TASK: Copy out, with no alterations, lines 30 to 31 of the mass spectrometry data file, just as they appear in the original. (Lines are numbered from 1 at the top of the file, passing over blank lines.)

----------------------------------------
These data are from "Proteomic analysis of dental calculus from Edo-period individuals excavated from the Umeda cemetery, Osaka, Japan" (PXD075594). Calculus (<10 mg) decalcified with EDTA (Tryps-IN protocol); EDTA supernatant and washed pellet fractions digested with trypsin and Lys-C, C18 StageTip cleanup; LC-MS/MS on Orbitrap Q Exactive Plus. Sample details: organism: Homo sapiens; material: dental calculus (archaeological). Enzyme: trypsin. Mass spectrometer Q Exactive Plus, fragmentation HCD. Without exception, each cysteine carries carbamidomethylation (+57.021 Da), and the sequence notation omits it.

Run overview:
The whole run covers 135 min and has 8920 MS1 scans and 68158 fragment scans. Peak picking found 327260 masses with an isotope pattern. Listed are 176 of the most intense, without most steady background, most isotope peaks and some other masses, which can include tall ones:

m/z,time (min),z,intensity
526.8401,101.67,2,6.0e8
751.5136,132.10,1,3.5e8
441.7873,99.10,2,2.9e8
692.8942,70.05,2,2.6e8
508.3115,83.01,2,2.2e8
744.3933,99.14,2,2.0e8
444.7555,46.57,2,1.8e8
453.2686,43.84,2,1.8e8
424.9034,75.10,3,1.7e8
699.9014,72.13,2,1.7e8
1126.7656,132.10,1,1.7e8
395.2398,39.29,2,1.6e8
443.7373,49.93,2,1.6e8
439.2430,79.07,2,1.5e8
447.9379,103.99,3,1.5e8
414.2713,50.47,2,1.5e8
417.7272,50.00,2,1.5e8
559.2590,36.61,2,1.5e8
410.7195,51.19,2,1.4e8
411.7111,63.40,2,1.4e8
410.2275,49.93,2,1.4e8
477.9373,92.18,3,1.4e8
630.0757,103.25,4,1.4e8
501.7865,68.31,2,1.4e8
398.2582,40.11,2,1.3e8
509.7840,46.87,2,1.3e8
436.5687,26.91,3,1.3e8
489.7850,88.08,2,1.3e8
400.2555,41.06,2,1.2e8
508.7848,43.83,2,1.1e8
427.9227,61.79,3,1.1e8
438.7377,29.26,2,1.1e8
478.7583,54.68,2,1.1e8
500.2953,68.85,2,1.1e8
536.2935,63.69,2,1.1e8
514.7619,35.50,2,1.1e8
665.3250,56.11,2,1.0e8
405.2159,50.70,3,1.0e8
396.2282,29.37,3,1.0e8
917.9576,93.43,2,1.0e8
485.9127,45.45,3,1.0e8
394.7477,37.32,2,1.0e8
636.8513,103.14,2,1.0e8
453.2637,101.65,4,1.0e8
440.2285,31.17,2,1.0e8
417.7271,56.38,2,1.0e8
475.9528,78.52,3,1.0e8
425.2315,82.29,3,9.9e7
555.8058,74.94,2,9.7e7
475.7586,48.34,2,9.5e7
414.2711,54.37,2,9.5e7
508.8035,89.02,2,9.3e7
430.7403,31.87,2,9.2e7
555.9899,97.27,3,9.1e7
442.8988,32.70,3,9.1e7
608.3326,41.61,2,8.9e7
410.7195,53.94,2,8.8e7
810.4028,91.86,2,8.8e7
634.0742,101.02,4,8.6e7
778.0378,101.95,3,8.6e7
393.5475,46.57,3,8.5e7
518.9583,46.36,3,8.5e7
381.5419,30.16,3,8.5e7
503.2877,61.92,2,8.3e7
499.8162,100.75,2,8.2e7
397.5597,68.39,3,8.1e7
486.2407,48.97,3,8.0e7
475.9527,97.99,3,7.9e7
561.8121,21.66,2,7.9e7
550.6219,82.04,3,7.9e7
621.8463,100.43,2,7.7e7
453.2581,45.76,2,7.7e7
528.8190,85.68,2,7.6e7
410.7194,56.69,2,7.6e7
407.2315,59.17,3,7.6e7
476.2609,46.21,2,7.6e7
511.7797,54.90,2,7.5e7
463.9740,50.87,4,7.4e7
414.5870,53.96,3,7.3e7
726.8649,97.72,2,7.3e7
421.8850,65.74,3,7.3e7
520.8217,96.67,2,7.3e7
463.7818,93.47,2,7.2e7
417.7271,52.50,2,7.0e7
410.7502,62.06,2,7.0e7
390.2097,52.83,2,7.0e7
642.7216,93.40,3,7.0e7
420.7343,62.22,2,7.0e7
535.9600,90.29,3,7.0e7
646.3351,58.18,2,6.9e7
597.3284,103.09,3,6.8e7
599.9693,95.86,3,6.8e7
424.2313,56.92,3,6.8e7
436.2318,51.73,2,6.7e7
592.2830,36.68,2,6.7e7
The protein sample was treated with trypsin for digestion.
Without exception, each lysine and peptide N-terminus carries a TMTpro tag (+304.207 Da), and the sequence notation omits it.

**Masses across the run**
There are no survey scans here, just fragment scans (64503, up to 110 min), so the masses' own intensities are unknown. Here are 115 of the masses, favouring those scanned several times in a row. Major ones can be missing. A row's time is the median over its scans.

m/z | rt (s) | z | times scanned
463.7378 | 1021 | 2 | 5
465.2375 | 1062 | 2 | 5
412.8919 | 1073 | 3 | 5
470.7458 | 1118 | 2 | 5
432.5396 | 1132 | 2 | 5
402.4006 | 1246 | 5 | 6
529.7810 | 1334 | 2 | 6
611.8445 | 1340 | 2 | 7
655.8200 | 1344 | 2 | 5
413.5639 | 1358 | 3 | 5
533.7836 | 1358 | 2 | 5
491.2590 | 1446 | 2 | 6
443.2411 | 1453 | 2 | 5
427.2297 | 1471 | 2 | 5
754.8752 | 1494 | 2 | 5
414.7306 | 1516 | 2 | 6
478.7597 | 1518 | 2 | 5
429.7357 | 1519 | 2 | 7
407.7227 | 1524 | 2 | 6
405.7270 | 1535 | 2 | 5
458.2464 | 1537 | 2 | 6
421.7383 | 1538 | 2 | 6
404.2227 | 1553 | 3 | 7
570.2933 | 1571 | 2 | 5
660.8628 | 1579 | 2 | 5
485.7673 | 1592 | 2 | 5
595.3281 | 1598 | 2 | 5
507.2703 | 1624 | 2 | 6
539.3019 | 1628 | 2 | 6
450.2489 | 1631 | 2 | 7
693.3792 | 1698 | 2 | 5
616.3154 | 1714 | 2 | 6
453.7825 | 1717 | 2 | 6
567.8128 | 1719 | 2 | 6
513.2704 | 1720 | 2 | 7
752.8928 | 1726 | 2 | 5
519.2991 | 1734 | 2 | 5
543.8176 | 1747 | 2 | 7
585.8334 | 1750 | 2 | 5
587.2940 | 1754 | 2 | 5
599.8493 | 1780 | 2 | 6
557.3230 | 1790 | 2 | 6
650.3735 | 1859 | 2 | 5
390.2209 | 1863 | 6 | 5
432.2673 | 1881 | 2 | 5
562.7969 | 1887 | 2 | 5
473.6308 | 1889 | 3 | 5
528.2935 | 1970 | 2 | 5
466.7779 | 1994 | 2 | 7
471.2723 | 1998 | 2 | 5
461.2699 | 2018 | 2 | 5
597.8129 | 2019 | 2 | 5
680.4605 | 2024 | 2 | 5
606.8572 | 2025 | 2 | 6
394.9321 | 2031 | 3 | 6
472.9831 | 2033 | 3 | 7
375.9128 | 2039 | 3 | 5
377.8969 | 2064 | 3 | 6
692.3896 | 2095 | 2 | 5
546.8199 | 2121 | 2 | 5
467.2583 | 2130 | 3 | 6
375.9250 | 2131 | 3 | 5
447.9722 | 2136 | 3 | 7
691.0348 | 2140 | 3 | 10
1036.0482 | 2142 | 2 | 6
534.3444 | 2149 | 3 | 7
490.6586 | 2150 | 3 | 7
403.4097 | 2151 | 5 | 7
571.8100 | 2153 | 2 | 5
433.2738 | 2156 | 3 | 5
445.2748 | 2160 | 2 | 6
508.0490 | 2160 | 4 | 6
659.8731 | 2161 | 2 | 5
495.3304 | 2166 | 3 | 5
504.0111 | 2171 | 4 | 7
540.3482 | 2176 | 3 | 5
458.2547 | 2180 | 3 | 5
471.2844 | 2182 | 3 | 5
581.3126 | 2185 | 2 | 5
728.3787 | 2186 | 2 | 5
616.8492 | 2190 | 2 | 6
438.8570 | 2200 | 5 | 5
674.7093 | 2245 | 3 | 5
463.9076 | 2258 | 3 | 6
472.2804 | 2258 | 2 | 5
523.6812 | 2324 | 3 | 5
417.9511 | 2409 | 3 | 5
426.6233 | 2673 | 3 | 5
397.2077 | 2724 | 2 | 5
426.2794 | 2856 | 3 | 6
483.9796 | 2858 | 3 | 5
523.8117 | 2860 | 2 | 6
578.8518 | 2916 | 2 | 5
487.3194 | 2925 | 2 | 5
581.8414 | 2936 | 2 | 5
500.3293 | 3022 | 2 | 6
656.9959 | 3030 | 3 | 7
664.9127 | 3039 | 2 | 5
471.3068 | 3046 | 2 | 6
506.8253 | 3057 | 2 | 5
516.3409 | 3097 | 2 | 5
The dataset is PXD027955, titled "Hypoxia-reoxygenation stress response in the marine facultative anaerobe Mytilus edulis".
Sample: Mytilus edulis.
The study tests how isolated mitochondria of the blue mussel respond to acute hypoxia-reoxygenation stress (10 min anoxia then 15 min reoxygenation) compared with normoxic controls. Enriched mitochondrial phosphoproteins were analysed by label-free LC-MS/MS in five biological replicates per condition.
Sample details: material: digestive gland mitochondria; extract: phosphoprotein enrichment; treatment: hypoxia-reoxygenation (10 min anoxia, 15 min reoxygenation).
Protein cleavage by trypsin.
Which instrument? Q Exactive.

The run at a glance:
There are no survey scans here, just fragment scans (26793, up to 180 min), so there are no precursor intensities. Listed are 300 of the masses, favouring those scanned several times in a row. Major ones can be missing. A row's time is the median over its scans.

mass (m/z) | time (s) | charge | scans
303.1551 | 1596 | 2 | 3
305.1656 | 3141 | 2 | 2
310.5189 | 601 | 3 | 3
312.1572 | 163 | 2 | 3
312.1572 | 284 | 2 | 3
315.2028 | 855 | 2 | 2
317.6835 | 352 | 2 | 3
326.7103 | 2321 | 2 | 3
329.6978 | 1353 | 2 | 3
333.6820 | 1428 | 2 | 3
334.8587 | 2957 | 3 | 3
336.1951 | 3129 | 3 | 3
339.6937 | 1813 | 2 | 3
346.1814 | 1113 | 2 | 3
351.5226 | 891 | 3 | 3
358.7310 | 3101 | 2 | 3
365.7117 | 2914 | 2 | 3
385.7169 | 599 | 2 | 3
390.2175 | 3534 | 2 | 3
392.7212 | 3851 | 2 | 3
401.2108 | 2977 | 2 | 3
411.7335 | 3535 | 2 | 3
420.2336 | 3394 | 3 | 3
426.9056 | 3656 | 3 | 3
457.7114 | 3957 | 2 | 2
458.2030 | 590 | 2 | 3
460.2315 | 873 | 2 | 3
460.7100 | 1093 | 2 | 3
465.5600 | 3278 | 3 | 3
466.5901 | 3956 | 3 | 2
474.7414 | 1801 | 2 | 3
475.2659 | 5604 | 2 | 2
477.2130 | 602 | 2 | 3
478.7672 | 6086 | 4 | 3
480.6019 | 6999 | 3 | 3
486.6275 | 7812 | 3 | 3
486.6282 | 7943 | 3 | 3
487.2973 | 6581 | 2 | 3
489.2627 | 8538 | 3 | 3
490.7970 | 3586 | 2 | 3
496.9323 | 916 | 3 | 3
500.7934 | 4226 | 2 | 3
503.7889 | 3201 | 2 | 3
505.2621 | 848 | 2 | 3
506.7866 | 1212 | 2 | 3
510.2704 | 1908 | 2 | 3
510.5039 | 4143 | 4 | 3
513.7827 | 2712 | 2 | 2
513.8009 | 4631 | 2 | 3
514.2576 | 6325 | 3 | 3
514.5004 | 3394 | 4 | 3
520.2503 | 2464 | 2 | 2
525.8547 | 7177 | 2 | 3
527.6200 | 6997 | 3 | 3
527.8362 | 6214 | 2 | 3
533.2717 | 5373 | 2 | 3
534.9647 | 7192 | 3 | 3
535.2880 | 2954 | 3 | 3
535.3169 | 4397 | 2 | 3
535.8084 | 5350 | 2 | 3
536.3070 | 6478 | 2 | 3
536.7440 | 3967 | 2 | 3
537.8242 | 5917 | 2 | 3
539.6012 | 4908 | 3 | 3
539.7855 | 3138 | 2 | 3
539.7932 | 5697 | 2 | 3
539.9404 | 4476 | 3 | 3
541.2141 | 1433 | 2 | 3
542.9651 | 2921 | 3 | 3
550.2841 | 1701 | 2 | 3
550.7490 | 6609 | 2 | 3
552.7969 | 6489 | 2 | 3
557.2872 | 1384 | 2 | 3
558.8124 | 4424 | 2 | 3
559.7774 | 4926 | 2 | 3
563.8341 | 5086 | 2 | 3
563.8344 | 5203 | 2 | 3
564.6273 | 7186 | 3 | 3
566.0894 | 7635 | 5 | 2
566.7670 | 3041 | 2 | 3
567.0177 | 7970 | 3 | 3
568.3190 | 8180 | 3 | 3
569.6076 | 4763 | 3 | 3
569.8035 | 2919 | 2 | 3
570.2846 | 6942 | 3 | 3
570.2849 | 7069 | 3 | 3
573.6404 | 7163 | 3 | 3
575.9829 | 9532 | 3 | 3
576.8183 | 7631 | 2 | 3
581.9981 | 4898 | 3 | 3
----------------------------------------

509.7840,46.87,2,1.3e8
436.5687,26.91,3,1.3e8